Conservative ministers and senior members in the Parliament have threatened a "no confidence vote" if British Prime Minister David Cameron fails to stop the "blue on blue" attacks on fellow Conservatives.
Cameron may face a leadership challenge after the "in or out" European Union (EU) referendum unless he tones down his attacks on pro-Brexit London mayor Boris Johnson and other Eurosceptics, reported a British newspaper on Sunday.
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Under the Conservative Party's rules, a vote of no confidence can be called if 15 percent of its members of Parliament (MPs) request such a vote.
"Cameron's position will be untenable even if he wins the referendum if he carries on like this. There will be no problem getting 50 names," a senior backbench MP was quoted by the newspaper as saying.
The ruling Conservative Party is now openly split over Britain's future in the EU, with a number of heavyweight cabinet ministers, leading conservative politicians and more than 120 MPs joining the "out" campaign.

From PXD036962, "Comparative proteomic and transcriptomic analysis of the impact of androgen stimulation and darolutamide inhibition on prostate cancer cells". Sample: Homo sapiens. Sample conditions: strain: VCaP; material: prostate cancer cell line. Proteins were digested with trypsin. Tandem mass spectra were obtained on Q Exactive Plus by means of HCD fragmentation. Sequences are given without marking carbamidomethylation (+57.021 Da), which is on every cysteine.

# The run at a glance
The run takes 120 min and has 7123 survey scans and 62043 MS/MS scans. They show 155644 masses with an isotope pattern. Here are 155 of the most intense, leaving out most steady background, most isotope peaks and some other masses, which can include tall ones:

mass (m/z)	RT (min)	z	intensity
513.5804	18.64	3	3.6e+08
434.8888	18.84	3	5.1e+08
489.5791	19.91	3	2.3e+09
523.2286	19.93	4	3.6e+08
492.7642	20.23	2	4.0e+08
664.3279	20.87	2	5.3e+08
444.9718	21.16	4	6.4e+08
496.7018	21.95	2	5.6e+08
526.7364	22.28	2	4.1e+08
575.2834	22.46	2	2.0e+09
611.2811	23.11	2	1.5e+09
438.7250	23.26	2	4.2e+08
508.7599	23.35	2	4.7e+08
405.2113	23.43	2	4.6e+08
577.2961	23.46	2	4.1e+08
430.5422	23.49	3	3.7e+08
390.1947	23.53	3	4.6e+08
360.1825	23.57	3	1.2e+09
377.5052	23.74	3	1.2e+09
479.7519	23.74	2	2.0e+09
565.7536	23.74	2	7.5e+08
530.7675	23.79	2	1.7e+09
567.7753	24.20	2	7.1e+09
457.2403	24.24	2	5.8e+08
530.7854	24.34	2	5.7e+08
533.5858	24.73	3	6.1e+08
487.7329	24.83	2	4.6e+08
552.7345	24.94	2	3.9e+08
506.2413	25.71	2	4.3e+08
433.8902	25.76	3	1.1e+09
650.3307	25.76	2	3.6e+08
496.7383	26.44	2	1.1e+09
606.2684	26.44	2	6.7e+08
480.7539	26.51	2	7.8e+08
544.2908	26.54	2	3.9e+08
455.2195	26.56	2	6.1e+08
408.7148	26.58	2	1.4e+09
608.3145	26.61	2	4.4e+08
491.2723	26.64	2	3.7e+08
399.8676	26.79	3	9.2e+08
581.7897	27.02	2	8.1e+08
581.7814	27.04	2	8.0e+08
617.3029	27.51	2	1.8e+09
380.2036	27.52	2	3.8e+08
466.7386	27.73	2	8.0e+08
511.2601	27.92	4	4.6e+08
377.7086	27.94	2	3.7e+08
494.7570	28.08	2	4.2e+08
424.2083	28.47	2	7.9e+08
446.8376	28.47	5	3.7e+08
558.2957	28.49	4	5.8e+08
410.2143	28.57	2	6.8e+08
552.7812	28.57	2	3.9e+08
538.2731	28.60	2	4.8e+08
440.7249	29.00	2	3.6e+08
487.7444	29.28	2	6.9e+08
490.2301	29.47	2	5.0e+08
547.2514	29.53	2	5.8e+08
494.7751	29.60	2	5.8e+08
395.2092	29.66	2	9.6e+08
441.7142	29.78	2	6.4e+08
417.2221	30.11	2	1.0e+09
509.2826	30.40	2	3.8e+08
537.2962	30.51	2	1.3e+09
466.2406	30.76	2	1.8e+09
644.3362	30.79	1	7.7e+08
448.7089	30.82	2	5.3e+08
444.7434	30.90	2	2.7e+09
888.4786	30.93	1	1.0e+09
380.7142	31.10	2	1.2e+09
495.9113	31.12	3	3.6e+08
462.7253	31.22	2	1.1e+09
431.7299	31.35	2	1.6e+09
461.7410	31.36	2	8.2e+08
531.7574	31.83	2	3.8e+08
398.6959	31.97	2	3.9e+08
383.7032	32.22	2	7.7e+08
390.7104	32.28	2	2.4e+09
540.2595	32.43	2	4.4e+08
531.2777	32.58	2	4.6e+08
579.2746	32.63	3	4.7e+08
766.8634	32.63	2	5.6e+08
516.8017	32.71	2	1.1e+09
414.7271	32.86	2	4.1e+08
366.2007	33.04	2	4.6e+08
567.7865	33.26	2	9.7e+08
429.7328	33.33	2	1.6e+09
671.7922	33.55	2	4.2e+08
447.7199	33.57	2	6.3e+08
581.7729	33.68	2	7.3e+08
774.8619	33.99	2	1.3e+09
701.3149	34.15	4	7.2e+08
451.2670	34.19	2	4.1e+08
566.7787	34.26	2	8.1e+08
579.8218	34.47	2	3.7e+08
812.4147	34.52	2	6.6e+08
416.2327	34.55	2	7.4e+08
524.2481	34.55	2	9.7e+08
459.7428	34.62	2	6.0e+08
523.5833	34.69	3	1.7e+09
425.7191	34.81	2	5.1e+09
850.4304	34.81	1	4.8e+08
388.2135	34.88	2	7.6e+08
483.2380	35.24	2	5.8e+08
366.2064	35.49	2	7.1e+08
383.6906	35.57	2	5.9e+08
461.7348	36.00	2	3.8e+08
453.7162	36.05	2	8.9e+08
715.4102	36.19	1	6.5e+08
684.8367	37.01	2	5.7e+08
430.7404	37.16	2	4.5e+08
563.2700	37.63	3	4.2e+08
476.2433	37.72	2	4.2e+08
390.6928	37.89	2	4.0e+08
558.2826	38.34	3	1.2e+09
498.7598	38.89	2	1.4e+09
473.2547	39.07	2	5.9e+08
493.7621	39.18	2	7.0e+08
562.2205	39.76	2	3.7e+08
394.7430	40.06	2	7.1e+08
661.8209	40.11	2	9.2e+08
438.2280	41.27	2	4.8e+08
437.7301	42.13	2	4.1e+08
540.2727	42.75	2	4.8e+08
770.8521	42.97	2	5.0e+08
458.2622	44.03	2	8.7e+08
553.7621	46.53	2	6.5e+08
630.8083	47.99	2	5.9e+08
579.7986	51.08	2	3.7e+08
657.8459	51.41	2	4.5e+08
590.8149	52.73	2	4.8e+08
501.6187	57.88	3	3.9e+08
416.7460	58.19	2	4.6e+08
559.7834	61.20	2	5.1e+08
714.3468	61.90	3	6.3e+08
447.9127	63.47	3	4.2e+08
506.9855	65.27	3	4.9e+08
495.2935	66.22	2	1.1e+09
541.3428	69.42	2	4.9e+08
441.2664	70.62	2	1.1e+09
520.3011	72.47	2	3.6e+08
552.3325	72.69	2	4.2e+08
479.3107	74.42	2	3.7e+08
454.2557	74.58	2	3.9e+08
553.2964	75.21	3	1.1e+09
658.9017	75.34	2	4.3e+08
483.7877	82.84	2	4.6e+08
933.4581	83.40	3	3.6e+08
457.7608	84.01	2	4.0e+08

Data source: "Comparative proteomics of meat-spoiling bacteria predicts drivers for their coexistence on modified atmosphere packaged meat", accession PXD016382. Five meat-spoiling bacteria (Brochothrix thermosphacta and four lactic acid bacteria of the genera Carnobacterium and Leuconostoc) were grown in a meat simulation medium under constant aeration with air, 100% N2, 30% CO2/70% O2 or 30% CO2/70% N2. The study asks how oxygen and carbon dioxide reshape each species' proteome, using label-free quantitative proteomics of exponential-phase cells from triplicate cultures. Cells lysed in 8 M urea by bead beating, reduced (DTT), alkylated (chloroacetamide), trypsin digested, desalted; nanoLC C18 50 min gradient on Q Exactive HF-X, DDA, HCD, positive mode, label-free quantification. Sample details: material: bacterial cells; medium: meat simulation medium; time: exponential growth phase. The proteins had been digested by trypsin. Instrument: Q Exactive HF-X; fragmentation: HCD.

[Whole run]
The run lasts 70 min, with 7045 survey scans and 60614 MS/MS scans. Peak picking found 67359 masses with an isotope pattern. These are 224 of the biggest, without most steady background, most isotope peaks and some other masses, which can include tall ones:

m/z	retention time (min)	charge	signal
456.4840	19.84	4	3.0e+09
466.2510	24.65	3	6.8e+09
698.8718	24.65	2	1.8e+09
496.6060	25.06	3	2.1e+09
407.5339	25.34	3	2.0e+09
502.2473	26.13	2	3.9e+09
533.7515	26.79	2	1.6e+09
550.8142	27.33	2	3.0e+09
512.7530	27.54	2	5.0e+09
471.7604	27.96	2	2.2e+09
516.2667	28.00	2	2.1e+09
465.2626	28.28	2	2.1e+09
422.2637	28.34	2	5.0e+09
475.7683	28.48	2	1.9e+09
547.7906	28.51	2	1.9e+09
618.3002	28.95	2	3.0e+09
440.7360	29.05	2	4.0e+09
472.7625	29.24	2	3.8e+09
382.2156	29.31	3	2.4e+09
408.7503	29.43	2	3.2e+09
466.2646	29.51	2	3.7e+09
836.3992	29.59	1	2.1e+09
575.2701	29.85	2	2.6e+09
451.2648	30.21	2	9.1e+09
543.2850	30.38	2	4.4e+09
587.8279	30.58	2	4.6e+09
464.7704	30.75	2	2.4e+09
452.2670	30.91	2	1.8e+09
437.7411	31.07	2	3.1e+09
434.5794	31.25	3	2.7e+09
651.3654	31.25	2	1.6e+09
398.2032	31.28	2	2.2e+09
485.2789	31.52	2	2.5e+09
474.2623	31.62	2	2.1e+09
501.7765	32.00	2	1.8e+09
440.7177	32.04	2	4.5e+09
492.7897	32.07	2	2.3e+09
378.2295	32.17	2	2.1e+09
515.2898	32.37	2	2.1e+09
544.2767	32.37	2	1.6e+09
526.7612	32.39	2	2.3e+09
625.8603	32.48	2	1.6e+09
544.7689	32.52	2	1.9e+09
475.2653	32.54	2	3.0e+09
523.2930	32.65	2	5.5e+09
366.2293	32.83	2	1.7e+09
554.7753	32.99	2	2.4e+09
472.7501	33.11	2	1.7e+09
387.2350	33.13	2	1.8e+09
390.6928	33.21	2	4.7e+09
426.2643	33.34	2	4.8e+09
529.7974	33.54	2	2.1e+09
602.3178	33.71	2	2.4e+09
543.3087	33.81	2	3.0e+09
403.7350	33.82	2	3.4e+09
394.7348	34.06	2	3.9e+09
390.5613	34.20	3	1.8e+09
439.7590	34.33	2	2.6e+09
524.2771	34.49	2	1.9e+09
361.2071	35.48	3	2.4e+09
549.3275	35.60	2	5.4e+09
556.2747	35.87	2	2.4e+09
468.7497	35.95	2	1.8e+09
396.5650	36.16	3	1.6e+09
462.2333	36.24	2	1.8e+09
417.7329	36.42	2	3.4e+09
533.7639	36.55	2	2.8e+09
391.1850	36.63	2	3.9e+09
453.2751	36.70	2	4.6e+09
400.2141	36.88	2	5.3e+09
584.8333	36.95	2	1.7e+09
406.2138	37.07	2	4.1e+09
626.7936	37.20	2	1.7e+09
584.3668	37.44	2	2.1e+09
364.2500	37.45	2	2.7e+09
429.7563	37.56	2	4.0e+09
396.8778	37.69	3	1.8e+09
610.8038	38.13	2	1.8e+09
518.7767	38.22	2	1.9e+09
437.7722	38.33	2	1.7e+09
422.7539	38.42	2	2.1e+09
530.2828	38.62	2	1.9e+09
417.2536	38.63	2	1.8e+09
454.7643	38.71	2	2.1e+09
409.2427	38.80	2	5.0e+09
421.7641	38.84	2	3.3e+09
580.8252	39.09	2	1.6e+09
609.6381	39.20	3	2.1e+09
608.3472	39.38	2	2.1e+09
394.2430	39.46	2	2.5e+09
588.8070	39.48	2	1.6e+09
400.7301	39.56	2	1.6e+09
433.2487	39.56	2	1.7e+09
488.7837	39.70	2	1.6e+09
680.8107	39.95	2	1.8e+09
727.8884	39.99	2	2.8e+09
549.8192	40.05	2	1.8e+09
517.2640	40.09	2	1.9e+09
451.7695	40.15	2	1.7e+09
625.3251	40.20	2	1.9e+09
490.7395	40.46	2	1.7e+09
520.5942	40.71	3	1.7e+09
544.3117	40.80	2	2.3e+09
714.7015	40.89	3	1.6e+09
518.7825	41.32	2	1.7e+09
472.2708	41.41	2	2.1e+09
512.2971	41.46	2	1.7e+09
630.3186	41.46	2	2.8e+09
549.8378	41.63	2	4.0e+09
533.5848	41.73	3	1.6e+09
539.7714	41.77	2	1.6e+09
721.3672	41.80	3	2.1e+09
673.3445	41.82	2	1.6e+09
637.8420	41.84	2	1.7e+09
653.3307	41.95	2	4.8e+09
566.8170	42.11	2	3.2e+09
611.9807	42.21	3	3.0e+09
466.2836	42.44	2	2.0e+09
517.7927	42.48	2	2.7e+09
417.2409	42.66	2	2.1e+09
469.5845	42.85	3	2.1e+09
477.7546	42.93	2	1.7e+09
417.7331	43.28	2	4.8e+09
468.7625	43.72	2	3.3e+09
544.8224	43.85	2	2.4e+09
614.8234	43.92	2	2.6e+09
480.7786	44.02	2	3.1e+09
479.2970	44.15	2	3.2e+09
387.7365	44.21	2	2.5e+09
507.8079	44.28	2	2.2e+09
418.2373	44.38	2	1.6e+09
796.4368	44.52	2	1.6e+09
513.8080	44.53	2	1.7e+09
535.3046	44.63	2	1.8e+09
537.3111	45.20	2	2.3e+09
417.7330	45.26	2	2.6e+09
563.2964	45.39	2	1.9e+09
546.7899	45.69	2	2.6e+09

On Monday, Cameron criticised Johnson, the London mayor who has announced his support for Brexit, by suggesting that the mayor's decision was simply driven by his own ambition to become the next prime minister.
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In a column for the Telegraph newspaper on Monday, Johnson admitted that Cameron "has done his very best" in renegotiating British membership in the EU, but insisted that the only one way to get the change Britain wants is to vote to leave.
"This is a once-in-a-lifetime chance to vote for real change in Britain's relations with Europe. This is the only opportunity we will ever have to show that we care about self-rule," he wrote.
"A vote to Remain will be taken in Brussels as a green light for more federalism, and for the erosion of democracy," he added.
Britain will hold a referendum on whether to remain in the EU on June 23.